The Panel noted Pfizer’s submission that on 2 December 2020 the vaccine was granted temporary emergency use authorisation to supply in the UK by the Medicines and Healthcare products Regulatory Agency (MHRA) under Regulation 174 of the Human Medicines Regulation. The Panel noted that the original LinkedIn post which had been ‘liked’ by the Pfizer UK employee in November 2020, and thus on the balance of probabilities proactively disseminated to his/her connections on LinkedIn, announced that the Pfizer/BioNTech vaccine candidate, based on an interim analysis, had shown efficacy against Covid-19. It was noted that efficacy along with safety and consistent manufacturing were required before the company could file for Emergency Use Authorisation and that this was the first critical step towards a ‘safe and effective vaccine’. In the Panel’s view it was clear that the Pfizer vaccine was not yet licensed and thus Pfizer did not have a prescription only medicine available in November 2020 when the LinkedIn post in question was ‘liked’ by the UK employee. Clause 26.1 only applied to prescription only medicines. On that very narrow technical point the Panel ruled no breach of the Code.

However, the Panel considered that the Pfizer UK employee’s ‘like’ of the LinkedIn post, which discussed the positive efficacy results of Pfizer’s unlicensed Covid-19 vaccine, and, on the balance of probabilities its subsequent proactive dissemination to all of his/her connections, constituted promotion of the vaccine prior to the grant of its marketing authorisation. A breach of the Code was ruled.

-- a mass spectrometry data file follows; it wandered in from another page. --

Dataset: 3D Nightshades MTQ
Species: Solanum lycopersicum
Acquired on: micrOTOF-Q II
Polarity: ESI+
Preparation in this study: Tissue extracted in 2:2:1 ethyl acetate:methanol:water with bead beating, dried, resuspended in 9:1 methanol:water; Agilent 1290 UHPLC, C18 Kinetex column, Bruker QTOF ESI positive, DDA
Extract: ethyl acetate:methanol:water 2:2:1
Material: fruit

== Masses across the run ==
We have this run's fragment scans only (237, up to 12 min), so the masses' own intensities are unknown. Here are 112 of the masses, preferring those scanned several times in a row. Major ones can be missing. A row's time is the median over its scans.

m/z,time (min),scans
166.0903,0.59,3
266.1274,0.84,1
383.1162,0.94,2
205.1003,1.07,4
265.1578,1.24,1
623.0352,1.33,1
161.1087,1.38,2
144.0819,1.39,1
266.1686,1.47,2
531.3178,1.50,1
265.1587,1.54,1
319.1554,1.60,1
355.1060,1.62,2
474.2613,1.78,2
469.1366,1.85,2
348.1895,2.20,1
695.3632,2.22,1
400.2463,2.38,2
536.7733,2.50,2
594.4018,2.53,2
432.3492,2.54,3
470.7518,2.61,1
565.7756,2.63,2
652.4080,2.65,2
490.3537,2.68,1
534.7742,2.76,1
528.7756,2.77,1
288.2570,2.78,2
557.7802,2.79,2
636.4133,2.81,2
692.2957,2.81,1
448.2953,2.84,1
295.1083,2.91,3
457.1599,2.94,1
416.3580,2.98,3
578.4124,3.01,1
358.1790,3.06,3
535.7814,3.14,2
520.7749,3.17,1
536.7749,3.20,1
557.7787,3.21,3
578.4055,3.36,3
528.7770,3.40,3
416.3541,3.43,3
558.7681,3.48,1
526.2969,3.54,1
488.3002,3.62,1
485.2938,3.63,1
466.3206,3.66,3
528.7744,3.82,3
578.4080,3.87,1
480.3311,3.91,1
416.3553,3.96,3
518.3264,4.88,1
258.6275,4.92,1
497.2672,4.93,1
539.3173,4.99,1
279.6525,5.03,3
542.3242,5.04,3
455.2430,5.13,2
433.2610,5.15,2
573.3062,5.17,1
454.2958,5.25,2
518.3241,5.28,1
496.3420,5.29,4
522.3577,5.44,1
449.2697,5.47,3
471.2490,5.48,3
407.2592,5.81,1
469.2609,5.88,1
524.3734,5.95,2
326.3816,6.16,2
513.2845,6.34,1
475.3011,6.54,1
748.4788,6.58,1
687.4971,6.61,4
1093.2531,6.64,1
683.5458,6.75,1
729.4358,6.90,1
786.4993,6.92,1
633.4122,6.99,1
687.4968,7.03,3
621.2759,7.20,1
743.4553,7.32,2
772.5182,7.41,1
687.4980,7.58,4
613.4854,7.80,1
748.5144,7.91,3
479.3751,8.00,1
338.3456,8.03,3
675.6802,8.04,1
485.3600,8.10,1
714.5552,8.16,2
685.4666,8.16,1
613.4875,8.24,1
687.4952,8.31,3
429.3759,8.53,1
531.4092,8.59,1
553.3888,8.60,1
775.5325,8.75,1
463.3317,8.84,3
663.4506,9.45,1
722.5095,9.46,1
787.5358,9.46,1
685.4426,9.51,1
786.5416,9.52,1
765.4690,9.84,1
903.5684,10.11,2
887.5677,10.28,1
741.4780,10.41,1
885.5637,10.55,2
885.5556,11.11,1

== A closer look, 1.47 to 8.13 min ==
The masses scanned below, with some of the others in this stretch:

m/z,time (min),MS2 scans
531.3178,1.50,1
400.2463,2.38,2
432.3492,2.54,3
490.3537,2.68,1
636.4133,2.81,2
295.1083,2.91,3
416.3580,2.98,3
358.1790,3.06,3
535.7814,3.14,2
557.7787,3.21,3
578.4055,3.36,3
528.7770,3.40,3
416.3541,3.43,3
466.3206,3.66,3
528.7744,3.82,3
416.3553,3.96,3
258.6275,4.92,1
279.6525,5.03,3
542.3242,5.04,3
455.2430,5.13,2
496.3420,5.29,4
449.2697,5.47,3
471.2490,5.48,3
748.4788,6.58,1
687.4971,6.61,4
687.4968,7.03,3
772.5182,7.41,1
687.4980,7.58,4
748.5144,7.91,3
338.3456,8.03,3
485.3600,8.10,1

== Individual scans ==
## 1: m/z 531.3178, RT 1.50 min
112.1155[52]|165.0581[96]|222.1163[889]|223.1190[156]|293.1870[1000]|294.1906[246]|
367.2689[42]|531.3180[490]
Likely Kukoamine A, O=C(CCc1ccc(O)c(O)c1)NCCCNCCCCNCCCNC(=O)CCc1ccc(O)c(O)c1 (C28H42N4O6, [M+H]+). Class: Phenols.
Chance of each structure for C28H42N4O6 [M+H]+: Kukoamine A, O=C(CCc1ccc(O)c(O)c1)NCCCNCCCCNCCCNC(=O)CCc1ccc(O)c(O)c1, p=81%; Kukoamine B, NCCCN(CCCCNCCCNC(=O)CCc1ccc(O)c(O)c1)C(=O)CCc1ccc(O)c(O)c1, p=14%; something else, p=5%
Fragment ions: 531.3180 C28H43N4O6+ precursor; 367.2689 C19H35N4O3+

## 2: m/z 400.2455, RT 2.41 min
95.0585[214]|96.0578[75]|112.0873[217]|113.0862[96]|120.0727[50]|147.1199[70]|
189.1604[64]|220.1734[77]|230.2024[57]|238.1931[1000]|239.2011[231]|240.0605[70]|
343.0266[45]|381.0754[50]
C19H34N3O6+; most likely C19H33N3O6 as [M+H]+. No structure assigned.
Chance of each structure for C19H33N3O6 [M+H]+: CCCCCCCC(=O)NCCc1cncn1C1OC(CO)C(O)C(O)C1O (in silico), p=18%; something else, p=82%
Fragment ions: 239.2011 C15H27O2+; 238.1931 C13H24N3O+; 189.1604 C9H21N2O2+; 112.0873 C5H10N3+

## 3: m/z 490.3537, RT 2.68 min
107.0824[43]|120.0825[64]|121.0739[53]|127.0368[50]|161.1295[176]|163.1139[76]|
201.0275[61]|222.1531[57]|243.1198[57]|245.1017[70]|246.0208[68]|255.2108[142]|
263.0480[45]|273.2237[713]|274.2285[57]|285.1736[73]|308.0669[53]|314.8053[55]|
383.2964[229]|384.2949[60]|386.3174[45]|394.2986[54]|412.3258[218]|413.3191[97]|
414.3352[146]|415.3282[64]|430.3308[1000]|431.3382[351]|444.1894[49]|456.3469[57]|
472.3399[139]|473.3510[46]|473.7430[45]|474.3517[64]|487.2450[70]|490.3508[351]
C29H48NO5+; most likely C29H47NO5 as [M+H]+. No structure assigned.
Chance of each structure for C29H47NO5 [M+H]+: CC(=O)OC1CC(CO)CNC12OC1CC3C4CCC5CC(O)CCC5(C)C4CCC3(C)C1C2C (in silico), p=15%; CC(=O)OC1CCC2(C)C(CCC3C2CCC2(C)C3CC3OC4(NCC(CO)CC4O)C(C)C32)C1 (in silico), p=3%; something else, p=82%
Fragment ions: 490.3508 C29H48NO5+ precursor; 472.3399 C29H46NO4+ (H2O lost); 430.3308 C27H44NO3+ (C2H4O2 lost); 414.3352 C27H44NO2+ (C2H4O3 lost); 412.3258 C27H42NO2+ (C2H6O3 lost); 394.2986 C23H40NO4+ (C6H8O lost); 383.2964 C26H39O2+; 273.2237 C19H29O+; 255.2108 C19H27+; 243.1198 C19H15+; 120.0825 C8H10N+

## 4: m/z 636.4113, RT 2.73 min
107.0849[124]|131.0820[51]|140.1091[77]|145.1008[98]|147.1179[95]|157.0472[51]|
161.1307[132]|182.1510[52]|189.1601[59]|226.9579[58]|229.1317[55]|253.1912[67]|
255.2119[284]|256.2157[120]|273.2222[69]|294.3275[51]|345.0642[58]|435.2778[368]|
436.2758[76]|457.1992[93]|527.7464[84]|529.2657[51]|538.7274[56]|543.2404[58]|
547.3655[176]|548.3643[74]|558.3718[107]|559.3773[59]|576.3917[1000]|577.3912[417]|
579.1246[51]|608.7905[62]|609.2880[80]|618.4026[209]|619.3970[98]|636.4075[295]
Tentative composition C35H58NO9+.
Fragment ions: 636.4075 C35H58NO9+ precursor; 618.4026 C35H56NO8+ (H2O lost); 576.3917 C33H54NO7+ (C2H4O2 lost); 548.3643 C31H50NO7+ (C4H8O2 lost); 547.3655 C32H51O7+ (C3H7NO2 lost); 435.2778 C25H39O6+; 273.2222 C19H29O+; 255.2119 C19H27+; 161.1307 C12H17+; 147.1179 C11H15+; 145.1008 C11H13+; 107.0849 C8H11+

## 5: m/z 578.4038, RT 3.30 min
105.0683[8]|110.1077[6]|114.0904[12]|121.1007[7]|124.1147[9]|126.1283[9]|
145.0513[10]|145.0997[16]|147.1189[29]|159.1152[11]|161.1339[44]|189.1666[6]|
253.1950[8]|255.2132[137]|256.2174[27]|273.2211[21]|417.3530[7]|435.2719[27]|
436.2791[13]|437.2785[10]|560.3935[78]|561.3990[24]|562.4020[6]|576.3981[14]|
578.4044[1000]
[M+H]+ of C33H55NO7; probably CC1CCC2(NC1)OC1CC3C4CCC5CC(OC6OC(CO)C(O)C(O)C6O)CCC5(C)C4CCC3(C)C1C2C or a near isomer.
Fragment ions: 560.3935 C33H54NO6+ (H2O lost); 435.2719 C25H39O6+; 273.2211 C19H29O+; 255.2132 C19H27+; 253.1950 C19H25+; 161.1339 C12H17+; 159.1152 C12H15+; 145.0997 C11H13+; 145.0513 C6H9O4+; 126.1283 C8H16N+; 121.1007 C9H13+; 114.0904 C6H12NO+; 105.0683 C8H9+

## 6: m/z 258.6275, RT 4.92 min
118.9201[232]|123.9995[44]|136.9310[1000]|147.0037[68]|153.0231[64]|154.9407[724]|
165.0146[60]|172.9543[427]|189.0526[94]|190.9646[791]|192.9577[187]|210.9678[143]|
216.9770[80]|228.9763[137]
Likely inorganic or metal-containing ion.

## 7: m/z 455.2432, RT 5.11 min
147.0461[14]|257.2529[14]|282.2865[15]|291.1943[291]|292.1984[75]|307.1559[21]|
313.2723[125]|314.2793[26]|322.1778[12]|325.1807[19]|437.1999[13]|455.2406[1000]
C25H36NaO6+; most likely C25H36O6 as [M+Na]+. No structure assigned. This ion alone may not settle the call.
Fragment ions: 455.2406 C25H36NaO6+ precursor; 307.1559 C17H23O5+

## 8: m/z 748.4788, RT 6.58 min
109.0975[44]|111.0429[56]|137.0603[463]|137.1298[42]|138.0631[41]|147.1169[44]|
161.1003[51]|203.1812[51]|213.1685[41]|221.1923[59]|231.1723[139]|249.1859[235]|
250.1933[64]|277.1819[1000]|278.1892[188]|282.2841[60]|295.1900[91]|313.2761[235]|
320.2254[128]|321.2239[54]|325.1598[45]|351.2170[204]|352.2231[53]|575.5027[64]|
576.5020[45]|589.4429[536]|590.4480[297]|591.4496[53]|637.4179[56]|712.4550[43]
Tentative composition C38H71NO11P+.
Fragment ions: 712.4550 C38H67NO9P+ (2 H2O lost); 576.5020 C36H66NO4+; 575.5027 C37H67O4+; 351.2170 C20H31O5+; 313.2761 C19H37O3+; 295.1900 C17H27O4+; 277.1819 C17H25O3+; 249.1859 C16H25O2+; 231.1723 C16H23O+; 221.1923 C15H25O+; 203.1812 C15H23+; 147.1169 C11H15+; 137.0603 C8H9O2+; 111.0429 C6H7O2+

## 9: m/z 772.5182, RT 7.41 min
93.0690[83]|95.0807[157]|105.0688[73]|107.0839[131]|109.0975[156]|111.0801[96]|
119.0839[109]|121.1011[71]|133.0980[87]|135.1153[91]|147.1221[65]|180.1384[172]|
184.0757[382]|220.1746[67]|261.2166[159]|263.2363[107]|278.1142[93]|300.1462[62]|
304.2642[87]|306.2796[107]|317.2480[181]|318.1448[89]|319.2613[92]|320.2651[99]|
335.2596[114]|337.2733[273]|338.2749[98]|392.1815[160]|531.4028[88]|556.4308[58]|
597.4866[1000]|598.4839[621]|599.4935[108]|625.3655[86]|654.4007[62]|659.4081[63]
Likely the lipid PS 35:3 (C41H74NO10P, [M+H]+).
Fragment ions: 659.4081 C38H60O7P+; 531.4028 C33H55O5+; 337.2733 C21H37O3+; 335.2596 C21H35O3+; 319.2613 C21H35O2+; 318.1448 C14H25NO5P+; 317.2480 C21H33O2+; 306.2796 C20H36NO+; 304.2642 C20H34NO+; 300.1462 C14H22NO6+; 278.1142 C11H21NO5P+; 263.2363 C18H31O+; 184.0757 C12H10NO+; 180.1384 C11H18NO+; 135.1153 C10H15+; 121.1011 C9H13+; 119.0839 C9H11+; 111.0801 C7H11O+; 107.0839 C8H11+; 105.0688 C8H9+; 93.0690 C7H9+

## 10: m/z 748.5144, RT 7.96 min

The Panel considered that by liking the Pfizer US post and thus placing it on his/her personal LinkedIn account and, on the balances of probabilities, disseminating it to his/her connections which would likely include health professionals, the Pfizer UK employee had created his/her own promotional material which had not been certified and a breach of the Code was ruled.

The Panel understood that employees might feel inclined to endorse articles related to their senior colleagues on LinkedIn or their company’s corporate social media posts but noted that depending on the content such activity might or might not fall within the scope of the Code. Companies would be well advised to cover the possibility of that activity in their social media policies. This was particularly important if UK employees were likely to follow the social media accounts of colleagues in countries that had codes, laws and regulations that differed to the UK. In that regard the Panel noted that Pfizer had issued UK Social Media Guidelines which instructed employees not to interact (‘like’, share or comment) with content posted by Pfizer outside of the UK because such content might not meet requirements of the UK Code. That instruction was illustrated with a Pfizer Inc LinkedIn example. The Panel thus considered that the instructions to staff were clear and unambiguous. The employee in question had completed training on the guidelines in October 2019.

The Panel noted its comments and rulings above and considered that it was thus unfortunate that Pfizer had been badly let down by one of its UK employees not following company guidelines upon which he/she had been trained; an action that resulted in the creation of uncertified promotional material for an unlicensed medicine being proactively disseminated on LinkedIn. In that regard high standards had not been maintained. A breach of the Code was ruled.